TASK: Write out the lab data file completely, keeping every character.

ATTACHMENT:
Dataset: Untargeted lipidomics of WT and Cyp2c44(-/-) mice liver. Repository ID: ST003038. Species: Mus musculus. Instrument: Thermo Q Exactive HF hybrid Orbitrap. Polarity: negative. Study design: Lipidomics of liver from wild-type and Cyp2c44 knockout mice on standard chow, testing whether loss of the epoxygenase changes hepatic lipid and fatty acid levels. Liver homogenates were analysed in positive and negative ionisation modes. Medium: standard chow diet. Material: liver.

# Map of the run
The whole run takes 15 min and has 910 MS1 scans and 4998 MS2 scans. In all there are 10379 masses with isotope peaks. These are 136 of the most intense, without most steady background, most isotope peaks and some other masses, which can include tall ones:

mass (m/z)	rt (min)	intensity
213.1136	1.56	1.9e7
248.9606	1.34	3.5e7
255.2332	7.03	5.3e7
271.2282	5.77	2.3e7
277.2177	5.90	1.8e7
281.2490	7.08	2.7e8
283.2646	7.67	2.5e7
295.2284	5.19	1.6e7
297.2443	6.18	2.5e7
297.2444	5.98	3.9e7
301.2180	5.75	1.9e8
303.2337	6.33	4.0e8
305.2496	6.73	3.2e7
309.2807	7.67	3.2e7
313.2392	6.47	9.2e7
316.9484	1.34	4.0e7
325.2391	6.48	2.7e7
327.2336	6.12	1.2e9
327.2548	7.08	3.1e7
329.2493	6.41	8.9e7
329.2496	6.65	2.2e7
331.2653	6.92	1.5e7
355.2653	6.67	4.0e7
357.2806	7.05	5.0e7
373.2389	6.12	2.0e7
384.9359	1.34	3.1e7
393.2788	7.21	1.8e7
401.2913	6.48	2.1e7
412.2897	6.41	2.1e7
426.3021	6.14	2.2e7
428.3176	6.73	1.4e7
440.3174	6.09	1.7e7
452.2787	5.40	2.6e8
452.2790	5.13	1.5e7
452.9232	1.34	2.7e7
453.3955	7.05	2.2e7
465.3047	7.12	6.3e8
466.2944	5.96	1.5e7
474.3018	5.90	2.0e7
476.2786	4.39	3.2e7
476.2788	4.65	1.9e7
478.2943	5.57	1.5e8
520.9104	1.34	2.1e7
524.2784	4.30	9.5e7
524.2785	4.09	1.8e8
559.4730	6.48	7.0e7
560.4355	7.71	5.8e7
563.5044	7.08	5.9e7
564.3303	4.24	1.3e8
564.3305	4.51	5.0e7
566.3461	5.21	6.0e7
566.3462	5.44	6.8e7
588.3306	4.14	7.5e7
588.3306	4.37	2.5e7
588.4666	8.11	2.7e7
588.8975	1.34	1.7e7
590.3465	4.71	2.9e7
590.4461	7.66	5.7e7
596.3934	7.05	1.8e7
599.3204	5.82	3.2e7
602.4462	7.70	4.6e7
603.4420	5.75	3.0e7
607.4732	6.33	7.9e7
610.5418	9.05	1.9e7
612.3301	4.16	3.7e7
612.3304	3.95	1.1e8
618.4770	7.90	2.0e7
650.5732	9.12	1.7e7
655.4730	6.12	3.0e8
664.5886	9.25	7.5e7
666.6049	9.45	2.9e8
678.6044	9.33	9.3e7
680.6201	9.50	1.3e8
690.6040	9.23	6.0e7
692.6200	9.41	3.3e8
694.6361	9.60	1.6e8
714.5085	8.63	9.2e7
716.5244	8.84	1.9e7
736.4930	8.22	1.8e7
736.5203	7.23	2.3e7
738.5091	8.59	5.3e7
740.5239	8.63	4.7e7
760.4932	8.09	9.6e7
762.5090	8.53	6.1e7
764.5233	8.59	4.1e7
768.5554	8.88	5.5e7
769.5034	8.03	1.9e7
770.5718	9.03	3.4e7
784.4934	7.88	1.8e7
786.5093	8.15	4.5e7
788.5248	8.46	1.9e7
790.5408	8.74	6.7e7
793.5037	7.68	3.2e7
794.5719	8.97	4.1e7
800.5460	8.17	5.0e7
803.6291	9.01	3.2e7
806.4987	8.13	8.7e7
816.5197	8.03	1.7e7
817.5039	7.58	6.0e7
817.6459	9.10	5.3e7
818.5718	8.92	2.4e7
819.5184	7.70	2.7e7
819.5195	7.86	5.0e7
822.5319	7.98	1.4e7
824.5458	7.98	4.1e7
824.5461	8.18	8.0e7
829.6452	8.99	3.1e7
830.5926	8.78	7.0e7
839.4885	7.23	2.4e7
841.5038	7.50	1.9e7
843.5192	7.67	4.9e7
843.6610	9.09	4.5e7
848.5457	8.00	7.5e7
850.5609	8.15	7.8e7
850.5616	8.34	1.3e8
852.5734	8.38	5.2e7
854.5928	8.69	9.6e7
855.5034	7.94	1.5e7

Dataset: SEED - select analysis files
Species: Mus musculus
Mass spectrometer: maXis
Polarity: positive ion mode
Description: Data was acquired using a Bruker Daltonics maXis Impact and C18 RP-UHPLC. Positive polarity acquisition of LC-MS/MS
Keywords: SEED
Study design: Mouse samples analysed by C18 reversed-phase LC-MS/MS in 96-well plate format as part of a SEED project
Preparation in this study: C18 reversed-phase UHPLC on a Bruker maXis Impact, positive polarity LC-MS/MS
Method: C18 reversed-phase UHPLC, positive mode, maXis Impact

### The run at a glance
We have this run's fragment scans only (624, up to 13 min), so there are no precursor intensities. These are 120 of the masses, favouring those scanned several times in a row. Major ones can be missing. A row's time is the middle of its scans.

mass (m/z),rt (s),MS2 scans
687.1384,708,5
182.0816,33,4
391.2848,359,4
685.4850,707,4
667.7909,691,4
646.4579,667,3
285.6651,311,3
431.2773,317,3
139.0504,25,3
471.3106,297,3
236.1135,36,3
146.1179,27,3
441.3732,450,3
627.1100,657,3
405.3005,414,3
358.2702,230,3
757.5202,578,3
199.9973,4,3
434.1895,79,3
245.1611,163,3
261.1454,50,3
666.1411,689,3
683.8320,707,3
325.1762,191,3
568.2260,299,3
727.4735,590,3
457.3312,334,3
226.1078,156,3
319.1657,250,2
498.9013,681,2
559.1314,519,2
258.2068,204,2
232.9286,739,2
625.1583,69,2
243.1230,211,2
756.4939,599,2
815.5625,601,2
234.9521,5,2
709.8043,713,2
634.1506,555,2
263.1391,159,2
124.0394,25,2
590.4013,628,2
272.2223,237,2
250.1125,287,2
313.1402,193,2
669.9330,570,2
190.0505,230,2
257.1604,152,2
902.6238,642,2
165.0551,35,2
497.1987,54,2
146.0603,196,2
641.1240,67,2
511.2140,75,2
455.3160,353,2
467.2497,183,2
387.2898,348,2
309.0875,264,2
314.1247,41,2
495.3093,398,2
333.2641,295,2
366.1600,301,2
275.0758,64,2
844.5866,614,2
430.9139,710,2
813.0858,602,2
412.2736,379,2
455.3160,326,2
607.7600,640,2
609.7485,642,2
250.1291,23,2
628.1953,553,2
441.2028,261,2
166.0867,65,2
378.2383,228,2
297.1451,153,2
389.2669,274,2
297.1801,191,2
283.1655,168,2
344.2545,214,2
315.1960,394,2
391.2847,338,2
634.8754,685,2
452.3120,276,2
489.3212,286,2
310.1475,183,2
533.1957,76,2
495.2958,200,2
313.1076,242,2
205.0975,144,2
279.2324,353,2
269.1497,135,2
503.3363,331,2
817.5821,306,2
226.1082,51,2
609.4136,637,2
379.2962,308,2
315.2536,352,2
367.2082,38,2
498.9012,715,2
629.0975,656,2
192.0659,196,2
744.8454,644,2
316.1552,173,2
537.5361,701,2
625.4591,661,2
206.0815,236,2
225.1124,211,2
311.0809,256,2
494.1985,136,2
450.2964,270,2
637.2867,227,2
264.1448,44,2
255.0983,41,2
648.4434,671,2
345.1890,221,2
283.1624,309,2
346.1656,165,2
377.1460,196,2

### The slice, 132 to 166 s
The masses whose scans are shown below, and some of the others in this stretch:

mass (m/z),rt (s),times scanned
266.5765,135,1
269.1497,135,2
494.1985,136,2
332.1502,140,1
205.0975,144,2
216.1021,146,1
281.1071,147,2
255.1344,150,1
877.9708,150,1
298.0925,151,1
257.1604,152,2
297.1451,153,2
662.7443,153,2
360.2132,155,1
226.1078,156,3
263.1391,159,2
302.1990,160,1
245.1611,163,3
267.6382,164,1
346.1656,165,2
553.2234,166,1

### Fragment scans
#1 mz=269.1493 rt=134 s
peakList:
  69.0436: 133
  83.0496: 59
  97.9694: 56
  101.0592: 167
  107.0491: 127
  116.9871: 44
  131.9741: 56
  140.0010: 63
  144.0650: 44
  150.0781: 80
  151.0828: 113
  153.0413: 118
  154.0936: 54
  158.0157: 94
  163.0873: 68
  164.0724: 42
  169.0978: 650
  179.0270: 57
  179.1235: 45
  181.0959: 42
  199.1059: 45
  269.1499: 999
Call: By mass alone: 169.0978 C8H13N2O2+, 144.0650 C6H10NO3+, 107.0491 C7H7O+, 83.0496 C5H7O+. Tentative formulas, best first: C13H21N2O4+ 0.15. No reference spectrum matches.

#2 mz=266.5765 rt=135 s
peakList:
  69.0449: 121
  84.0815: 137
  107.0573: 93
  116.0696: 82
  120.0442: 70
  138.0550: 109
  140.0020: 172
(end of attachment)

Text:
Dataset: Untargeted lipidomics of WT and Cyp2c44(-/-) mice liver. Repository ID: ST003038. Species: Mus musculus. Instrument: Thermo Q Exactive HF hybrid Orbitrap. Polarity: negative. Study design: Lipidomics of liver from wild-type and Cyp2c44 knockout mice on standard chow, testing whether loss of the epoxygenase changes hepatic lipid and fatty acid levels. Liver homogenates were analysed in positive and negative ionisation modes. Medium: standard chow diet. Material: liver.

# Map of the run
The whole run takes 15 min and has 910 MS1 scans and 4998 MS2 scans. In all there are 10379 masses with isotope peaks. These are 136 of the most intense, without most steady background, most isotope peaks and some other masses, which can include tall ones:

mass (m/z)	rt (min)	intensity
213.1136	1.56	1.9e7
248.9606	1.34	3.5e7
255.2332	7.03	5.3e7
271.2282	5.77	2.3e7
277.2177	5.90	1.8e7
281.2490	7.08	2.7e8
283.2646	7.67	2.5e7
295.2284	5.19	1.6e7
297.2443	6.18	2.5e7
297.2444	5.98	3.9e7
301.2180	5.75	1.9e8
303.2337	6.33	4.0e8
305.2496	6.73	3.2e7
309.2807	7.67	3.2e7
313.2392	6.47	9.2e7
316.9484	1.34	4.0e7
325.2391	6.48	2.7e7
327.2336	6.12	1.2e9
327.2548	7.08	3.1e7
329.2493	6.41	8.9e7
329.2496	6.65	2.2e7
331.2653	6.92	1.5e7
355.2653	6.67	4.0e7
357.2806	7.05	5.0e7
373.2389	6.12	2.0e7
384.9359	1.34	3.1e7
393.2788	7.21	1.8e7
401.2913	6.48	2.1e7
412.2897	6.41	2.1e7
426.3021	6.14	2.2e7
428.3176	6.73	1.4e7
440.3174	6.09	1.7e7
452.2787	5.40	2.6e8
452.2790	5.13	1.5e7
452.9232	1.34	2.7e7
453.3955	7.05	2.2e7
465.3047	7.12	6.3e8
466.2944	5.96	1.5e7
474.3018	5.90	2.0e7
476.2786	4.39	3.2e7
476.2788	4.65	1.9e7
478.2943	5.57	1.5e8
520.9104	1.34	2.1e7
524.2784	4.30	9.5e7
524.2785	4.09	1.8e8
559.4730	6.48	7.0e7
560.4355	7.71	5.8e7
563.5044	7.08	5.9e7
564.3303	4.24	1.3e8
564.3305	4.51	5.0e7
566.3461	5.21	6.0e7
566.3462	5.44	6.8e7
588.3306	4.14	7.5e7
588.3306	4.37	2.5e7
588.4666	8.11	2.7e7
588.8975	1.34	1.7e7
590.3465	4.71	2.9e7
590.4461	7.66	5.7e7
596.3934	7.05	1.8e7
599.3204	5.82	3.2e7
602.4462	7.70	4.6e7
603.4420	5.75	3.0e7
607.4732	6.33	7.9e7
610.5418	9.05	1.9e7
612.3301	4.16	3.7e7
612.3304	3.95	1.1e8
618.4770	7.90	2.0e7
650.5732	9.12	1.7e7
655.4730	6.12	3.0e8
664.5886	9.25	7.5e7
666.6049	9.45	2.9e8
678.6044	9.33	9.3e7
680.6201	9.50	1.3e8
690.6040	9.23	6.0e7
692.6200	9.41	3.3e8
694.6361	9.60	1.6e8
714.5085	8.63	9.2e7
716.5244	8.84	1.9e7
736.4930	8.22	1.8e7
736.5203	7.23	2.3e7
738.5091	8.59	5.3e7
740.5239	8.63	4.7e7
760.4932	8.09	9.6e7
762.5090	8.53	6.1e7
764.5233	8.59	4.1e7
768.5554	8.88	5.5e7
769.5034	8.03	1.9e7
770.5718	9.03	3.4e7
784.4934	7.88	1.8e7
786.5093	8.15	4.5e7
788.5248	8.46	1.9e7
790.5408	8.74	6.7e7
793.5037	7.68	3.2e7
794.5719	8.97	4.1e7
800.5460	8.17	5.0e7
803.6291	9.01	3.2e7
806.4987	8.13	8.7e7
816.5197	8.03	1.7e7
817.5039	7.58	6.0e7
817.6459	9.10	5.3e7
818.5718	8.92	2.4e7
819.5184	7.70	2.7e7
819.5195	7.86	5.0e7
822.5319	7.98	1.4e7
824.5458	7.98	4.1e7
824.5461	8.18	8.0e7
829.6452	8.99	3.1e7
830.5926	8.78	7.0e7
839.4885	7.23	2.4e7
841.5038	7.50	1.9e7
843.5192	7.67	4.9e7
843.6610	9.09	4.5e7
848.5457	8.00	7.5e7
850.5609	8.15	7.8e7
850.5616	8.34	1.3e8
852.5734	8.38	5.2e7
854.5928	8.69	9.6e7
855.5034	7.94	1.5e7

Dataset: SEED - select analysis files
Species: Mus musculus
Mass spectrometer: maXis
Polarity: positive ion mode
Description: Data was acquired using a Bruker Daltonics maXis Impact and C18 RP-UHPLC. Positive polarity acquisition of LC-MS/MS
Keywords: SEED
Study design: Mouse samples analysed by C18 reversed-phase LC-MS/MS in 96-well plate format as part of a SEED project
Preparation in this study: C18 reversed-phase UHPLC on a Bruker maXis Impact, positive polarity LC-MS/MS
Method: C18 reversed-phase UHPLC, positive mode, maXis Impact

### The run at a glance
We have this run's fragment scans only (624, up to 13 min), so there are no precursor intensities. These are 120 of the masses, favouring those scanned several times in a row. Major ones can be missing. A row's time is the middle of its scans.

mass (m/z),rt (s),MS2 scans
687.1384,708,5
182.0816,33,4
391.2848,359,4
685.4850,707,4
667.7909,691,4
646.4579,667,3
285.6651,311,3
431.2773,317,3
139.0504,25,3
471.3106,297,3
236.1135,36,3
146.1179,27,3
441.3732,450,3
627.1100,657,3
405.3005,414,3
358.2702,230,3
757.5202,578,3
199.9973,4,3
434.1895,79,3
245.1611,163,3
261.1454,50,3
666.1411,689,3
683.8320,707,3
325.1762,191,3
568.2260,299,3
727.4735,590,3
457.3312,334,3
226.1078,156,3
319.1657,250,2
498.9013,681,2
559.1314,519,2
258.2068,204,2
232.9286,739,2
625.1583,69,2
243.1230,211,2
756.4939,599,2
815.5625,601,2
234.9521,5,2
709.8043,713,2
634.1506,555,2
263.1391,159,2
124.0394,25,2
590.4013,628,2
272.2223,237,2
250.1125,287,2
313.1402,193,2
669.9330,570,2
190.0505,230,2
257.1604,152,2
902.6238,642,2
165.0551,35,2
497.1987,54,2
146.0603,196,2
641.1240,67,2
511.2140,75,2
455.3160,353,2
467.2497,183,2
387.2898,348,2
309.0875,264,2
314.1247,41,2
495.3093,398,2
333.2641,295,2
366.1600,301,2
275.0758,64,2
844.5866,614,2
430.9139,710,2
813.0858,602,2
412.2736,379,2
455.3160,326,2
607.7600,640,2
609.7485,642,2
250.1291,23,2
628.1953,553,2
441.2028,261,2
166.0867,65,2
378.2383,228,2
297.1451,153,2
389.2669,274,2
297.1801,191,2
283.1655,168,2
344.2545,214,2
315.1960,394,2
391.2847,338,2
634.8754,685,2
452.3120,276,2
489.3212,286,2
310.1475,183,2
533.1957,76,2
495.2958,200,2
313.1076,242,2
205.0975,144,2
279.2324,353,2
269.1497,135,2
503.3363,331,2
817.5821,306,2
226.1082,51,2
609.4136,637,2
379.2962,308,2
315.2536,352,2
367.2082,38,2
498.9012,715,2
629.0975,656,2
192.0659,196,2
744.8454,644,2
316.1552,173,2
537.5361,701,2
625.4591,661,2
206.0815,236,2
225.1124,211,2
311.0809,256,2
494.1985,136,2
450.2964,270,2
637.2867,227,2
264.1448,44,2
255.0983,41,2
648.4434,671,2
345.1890,221,2
283.1624,309,2
346.1656,165,2
377.1460,196,2

### The slice, 132 to 166 s
The masses whose scans are shown below, and some of the others in this stretch:

mass (m/z),rt (s),times scanned
266.5765,135,1
269.1497,135,2
494.1985,136,2
332.1502,140,1
205.0975,144,2
216.1021,146,1
281.1071,147,2
255.1344,150,1
877.9708,150,1
298.0925,151,1
257.1604,152,2
297.1451,153,2
662.7443,153,2
360.2132,155,1
226.1078,156,3
263.1391,159,2
302.1990,160,1
245.1611,163,3
267.6382,164,1
346.1656,165,2
553.2234,166,1

### Fragment scans
#1 mz=269.1493 rt=134 s
peakList:
  69.0436: 133
  83.0496: 59
  97.9694: 56
  101.0592: 167
  107.0491: 127
  116.9871: 44
  131.9741: 56
  140.0010: 63
  144.0650: 44
  150.0781: 80
  151.0828: 113
  153.0413: 118
  154.0936: 54
  158.0157: 94
  163.0873: 68
  164.0724: 42
  169.0978: 650
  179.0270: 57
  179.1235: 45
  181.0959: 42
  199.1059: 45
  269.1499: 999
Call: By mass alone: 169.0978 C8H13N2O2+, 144.0650 C6H10NO3+, 107.0491 C7H7O+, 83.0496 C5H7O+. Tentative formulas, best first: C13H21N2O4+ 0.15. No reference spectrum matches.

#2 mz=266.5765 rt=135 s
peakList:
  69.0449: 121
  84.0815: 137
  107.0573: 93
  116.0696: 82
  120.0442: 70
  138.0550: 109
  140.0020: 172